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dc.contributor.authorChng, Soke Wang-
dc.date.accessioned2009-04-24T09:03:06Z-
dc.date.available2009-04-24T09:03:06Z-
dc.date.issued1999-
dc.identifier.urihttp://hdl.handle.net/10443/179-
dc.descriptionPhD Thesisen_US
dc.description.abstractThe notion of literalness in linguistics is based on the following assumptions: Linguistic expressions are vehicle-meaning p airs (since literal meaning has to be the meaning of something). Linguistic expressions have to be cognised a nd used (especially uttered) in order for their meanings to be regarded as literally theirs. "Linguistie, vehicle-meaning relations are fixed and autonomous- - rather than having particular meanings in virtue of being used to express those meanings," linguistie' vehicle-meaning p airs are used to express certain meanings in virtue of having the meanings th at they have. This thesis criticises Chomsky's and Sperber and Wilson's attempts to establish the autonomy of "linguistie'vehicle-meaning pairs. I argue that " Both Chomsky and Sperber and Wilson fail to distinguish "linguistie' semantics from the "real" semantics of what "linguistic" vehicle-meaning pairs are used to express. " They persist in the idea that "linguistic" vehicles are specifically for being uttered (physically instantiated), thus defeating their own purpose of setting the linguistic absolutely apart from what it is used for. " Neither Chomsky's internalist conception of language nor Sperber and Wilson's relevance framework is able to account for the phenomenon of "language misuse", i.e. the use of a "linguistic" vehicle to express the "wrong" meaning. Burton-Roberts' representational conjecture is applied and developed in the presentation of an alternative non/ extra-linguistic account of "literal meaning" and "language use/ misuse". This account has it that neither "linguistic" vehicles nor "linguistic" vehicle-meaning relations are actually linguistic. It avoids the problems attending the notion of linguistic expressions as objects with sortally disjoint and arbitrarily conjoint properties (i.e. physically instantiable "vehicle" and mentally constituted "meaning"), and resolves the unease within Chomsky's Minimalist Program about the inclusion of phonology in I-language. Finally, by way of this resolution, I address some seemingly unrelated issues concerning vehicle-less "meanings" and the relations between l anguage,thought and consciousness.en_US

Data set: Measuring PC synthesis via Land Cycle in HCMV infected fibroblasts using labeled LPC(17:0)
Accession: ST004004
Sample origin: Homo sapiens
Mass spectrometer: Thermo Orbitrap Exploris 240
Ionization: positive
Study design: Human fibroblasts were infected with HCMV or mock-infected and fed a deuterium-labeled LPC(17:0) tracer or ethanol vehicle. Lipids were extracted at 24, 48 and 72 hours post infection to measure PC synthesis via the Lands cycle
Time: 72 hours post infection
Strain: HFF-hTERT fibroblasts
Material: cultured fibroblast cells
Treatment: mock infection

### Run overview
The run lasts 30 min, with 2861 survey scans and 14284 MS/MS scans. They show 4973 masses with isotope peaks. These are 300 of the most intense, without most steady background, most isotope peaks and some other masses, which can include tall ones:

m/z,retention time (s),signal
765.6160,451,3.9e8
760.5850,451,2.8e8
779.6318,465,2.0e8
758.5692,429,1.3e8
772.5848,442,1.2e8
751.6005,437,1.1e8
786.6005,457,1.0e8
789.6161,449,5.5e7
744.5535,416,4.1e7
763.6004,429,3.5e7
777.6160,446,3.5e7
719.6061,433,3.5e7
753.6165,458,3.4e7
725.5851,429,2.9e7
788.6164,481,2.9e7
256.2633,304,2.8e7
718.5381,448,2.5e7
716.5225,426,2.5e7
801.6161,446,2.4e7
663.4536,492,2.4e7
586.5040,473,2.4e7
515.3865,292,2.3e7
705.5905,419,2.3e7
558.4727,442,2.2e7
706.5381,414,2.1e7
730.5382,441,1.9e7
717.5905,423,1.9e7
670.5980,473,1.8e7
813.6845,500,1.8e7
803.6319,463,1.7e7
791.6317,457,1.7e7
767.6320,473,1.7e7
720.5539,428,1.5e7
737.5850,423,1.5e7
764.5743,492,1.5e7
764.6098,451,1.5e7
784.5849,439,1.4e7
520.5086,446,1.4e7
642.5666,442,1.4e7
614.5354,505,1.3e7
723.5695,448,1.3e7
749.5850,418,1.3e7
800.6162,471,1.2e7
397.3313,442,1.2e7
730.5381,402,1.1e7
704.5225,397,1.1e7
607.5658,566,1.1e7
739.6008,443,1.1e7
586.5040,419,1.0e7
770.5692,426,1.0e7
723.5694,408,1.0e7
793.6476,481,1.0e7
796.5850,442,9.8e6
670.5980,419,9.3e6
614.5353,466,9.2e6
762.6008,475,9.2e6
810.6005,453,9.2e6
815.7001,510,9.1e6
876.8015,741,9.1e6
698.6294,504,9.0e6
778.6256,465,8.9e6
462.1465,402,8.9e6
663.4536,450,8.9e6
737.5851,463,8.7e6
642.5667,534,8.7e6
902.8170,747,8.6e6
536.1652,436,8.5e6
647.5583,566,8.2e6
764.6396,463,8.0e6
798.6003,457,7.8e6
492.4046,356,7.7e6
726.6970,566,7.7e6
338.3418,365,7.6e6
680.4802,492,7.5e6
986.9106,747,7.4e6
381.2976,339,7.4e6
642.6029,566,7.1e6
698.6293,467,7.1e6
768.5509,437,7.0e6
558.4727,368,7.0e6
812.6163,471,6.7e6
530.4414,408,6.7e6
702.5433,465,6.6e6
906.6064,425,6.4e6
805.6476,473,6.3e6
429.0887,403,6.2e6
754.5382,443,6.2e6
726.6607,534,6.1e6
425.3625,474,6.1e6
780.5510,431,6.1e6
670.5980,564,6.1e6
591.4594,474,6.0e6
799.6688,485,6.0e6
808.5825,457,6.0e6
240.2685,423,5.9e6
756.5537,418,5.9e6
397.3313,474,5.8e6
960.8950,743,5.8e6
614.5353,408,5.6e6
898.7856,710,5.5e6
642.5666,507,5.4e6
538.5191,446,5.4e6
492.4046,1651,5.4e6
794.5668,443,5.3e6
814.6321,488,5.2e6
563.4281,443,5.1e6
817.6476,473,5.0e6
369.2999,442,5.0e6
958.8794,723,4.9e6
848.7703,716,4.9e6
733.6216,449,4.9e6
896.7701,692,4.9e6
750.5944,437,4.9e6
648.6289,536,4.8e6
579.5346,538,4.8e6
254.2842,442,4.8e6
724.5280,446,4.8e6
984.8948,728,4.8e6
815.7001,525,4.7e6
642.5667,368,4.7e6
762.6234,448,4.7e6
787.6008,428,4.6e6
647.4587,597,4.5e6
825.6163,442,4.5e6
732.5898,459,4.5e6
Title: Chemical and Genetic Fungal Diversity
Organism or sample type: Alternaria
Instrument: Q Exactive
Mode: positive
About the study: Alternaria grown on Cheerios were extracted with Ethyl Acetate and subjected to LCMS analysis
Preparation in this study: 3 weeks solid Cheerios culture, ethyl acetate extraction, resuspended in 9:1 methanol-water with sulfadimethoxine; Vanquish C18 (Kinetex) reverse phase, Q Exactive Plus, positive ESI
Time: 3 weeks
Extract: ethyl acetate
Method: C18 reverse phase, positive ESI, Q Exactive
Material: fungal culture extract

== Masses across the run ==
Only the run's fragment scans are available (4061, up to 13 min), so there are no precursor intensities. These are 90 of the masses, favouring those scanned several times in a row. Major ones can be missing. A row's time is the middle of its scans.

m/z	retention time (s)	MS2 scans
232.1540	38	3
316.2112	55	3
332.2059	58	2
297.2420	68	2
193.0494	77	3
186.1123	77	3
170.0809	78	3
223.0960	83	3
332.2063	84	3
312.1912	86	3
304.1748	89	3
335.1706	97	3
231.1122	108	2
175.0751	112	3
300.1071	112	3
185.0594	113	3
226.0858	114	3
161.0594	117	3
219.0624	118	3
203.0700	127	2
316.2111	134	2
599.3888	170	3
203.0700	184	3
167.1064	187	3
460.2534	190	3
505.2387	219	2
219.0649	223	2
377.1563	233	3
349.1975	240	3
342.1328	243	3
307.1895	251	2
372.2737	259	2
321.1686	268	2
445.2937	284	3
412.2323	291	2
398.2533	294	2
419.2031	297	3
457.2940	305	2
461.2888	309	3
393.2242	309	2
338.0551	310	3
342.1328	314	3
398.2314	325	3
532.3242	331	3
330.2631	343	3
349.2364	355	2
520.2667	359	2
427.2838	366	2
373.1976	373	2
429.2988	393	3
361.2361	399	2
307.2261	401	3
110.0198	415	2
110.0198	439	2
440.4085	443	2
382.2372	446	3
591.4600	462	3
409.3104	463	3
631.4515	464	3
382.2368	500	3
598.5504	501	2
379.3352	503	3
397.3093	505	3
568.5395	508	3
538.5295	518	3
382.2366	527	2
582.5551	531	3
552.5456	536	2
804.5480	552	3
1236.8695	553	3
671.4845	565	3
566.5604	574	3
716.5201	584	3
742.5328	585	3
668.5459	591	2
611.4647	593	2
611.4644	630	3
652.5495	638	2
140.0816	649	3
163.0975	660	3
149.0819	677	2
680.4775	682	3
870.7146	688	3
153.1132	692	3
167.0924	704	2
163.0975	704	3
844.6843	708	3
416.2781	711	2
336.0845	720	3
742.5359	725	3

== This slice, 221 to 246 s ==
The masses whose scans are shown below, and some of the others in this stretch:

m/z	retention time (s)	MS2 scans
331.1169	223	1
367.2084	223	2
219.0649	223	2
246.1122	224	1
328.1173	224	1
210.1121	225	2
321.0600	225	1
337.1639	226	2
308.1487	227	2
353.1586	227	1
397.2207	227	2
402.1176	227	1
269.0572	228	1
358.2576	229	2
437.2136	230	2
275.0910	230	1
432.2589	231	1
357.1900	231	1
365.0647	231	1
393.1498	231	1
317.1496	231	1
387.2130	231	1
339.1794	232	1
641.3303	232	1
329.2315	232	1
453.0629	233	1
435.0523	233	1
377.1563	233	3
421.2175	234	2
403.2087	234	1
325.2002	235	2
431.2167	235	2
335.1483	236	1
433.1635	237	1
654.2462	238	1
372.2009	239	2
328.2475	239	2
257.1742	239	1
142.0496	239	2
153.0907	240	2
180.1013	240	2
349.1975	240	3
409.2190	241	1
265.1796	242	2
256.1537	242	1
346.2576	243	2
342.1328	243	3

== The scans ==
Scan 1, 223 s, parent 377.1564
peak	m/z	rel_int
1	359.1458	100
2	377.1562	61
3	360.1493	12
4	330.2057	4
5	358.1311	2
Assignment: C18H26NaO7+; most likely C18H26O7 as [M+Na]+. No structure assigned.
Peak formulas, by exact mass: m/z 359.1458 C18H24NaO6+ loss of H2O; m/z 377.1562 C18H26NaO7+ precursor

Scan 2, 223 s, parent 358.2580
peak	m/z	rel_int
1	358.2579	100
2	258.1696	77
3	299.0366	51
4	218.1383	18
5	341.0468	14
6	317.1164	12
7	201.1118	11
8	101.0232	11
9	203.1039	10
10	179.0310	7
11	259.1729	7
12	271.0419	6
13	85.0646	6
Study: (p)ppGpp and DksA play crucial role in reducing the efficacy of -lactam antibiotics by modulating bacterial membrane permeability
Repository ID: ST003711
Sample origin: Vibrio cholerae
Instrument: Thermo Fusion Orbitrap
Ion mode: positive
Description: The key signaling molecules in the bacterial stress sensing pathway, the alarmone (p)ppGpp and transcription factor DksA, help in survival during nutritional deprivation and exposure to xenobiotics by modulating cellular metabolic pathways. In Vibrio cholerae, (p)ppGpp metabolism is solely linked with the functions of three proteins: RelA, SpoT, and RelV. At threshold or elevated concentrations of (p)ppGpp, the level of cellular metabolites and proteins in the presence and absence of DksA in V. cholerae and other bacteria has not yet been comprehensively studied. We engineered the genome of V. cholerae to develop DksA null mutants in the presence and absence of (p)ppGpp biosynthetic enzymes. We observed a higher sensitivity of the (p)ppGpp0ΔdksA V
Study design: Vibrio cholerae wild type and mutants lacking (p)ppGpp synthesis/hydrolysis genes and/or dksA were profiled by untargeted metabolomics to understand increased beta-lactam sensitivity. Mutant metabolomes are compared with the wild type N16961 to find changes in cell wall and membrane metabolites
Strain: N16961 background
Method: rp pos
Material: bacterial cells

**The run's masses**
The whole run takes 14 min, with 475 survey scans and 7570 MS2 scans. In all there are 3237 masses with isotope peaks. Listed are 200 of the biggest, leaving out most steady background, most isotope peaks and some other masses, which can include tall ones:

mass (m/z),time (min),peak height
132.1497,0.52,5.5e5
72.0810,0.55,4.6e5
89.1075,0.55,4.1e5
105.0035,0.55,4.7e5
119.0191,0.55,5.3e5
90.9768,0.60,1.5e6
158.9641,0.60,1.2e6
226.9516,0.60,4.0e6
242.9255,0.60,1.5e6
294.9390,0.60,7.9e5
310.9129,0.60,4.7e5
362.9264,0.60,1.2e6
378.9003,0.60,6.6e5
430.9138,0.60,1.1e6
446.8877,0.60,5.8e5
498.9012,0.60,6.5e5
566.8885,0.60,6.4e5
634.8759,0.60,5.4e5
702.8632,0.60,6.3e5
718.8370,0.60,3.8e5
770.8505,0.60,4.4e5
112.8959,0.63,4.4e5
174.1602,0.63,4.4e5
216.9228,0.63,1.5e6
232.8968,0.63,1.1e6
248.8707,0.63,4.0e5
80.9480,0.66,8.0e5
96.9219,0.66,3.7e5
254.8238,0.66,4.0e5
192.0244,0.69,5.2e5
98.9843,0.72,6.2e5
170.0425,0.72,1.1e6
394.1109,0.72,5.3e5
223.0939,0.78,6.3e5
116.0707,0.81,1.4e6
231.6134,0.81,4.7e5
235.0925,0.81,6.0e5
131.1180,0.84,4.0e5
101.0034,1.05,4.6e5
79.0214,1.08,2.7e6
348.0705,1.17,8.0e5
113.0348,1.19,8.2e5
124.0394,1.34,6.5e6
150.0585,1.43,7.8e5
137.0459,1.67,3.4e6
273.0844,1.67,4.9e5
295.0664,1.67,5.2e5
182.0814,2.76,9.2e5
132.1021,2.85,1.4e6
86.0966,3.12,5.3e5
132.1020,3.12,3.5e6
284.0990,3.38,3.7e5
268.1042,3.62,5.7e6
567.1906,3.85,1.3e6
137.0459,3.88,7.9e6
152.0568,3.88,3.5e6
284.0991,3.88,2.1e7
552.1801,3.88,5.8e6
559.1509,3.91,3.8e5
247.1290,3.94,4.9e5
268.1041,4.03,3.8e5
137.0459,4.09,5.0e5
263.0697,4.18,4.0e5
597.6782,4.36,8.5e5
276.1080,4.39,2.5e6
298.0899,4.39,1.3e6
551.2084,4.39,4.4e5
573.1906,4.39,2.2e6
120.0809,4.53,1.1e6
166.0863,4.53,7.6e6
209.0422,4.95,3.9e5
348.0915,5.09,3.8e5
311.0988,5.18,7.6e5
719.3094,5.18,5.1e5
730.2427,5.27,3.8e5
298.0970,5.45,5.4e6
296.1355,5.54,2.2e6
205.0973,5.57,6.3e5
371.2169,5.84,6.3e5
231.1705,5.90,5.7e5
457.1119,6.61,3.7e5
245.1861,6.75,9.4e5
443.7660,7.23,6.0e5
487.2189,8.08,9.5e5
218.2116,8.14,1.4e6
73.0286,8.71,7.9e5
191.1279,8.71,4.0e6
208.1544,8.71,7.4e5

dc.language.isoenen_US
dc.publisherNewcastle Universityen_US
dc.titleLanguage thought and literal meaningen_US
dc.typeThesisen_US
Appears in Collections:School of English Literature, Language and Linguistics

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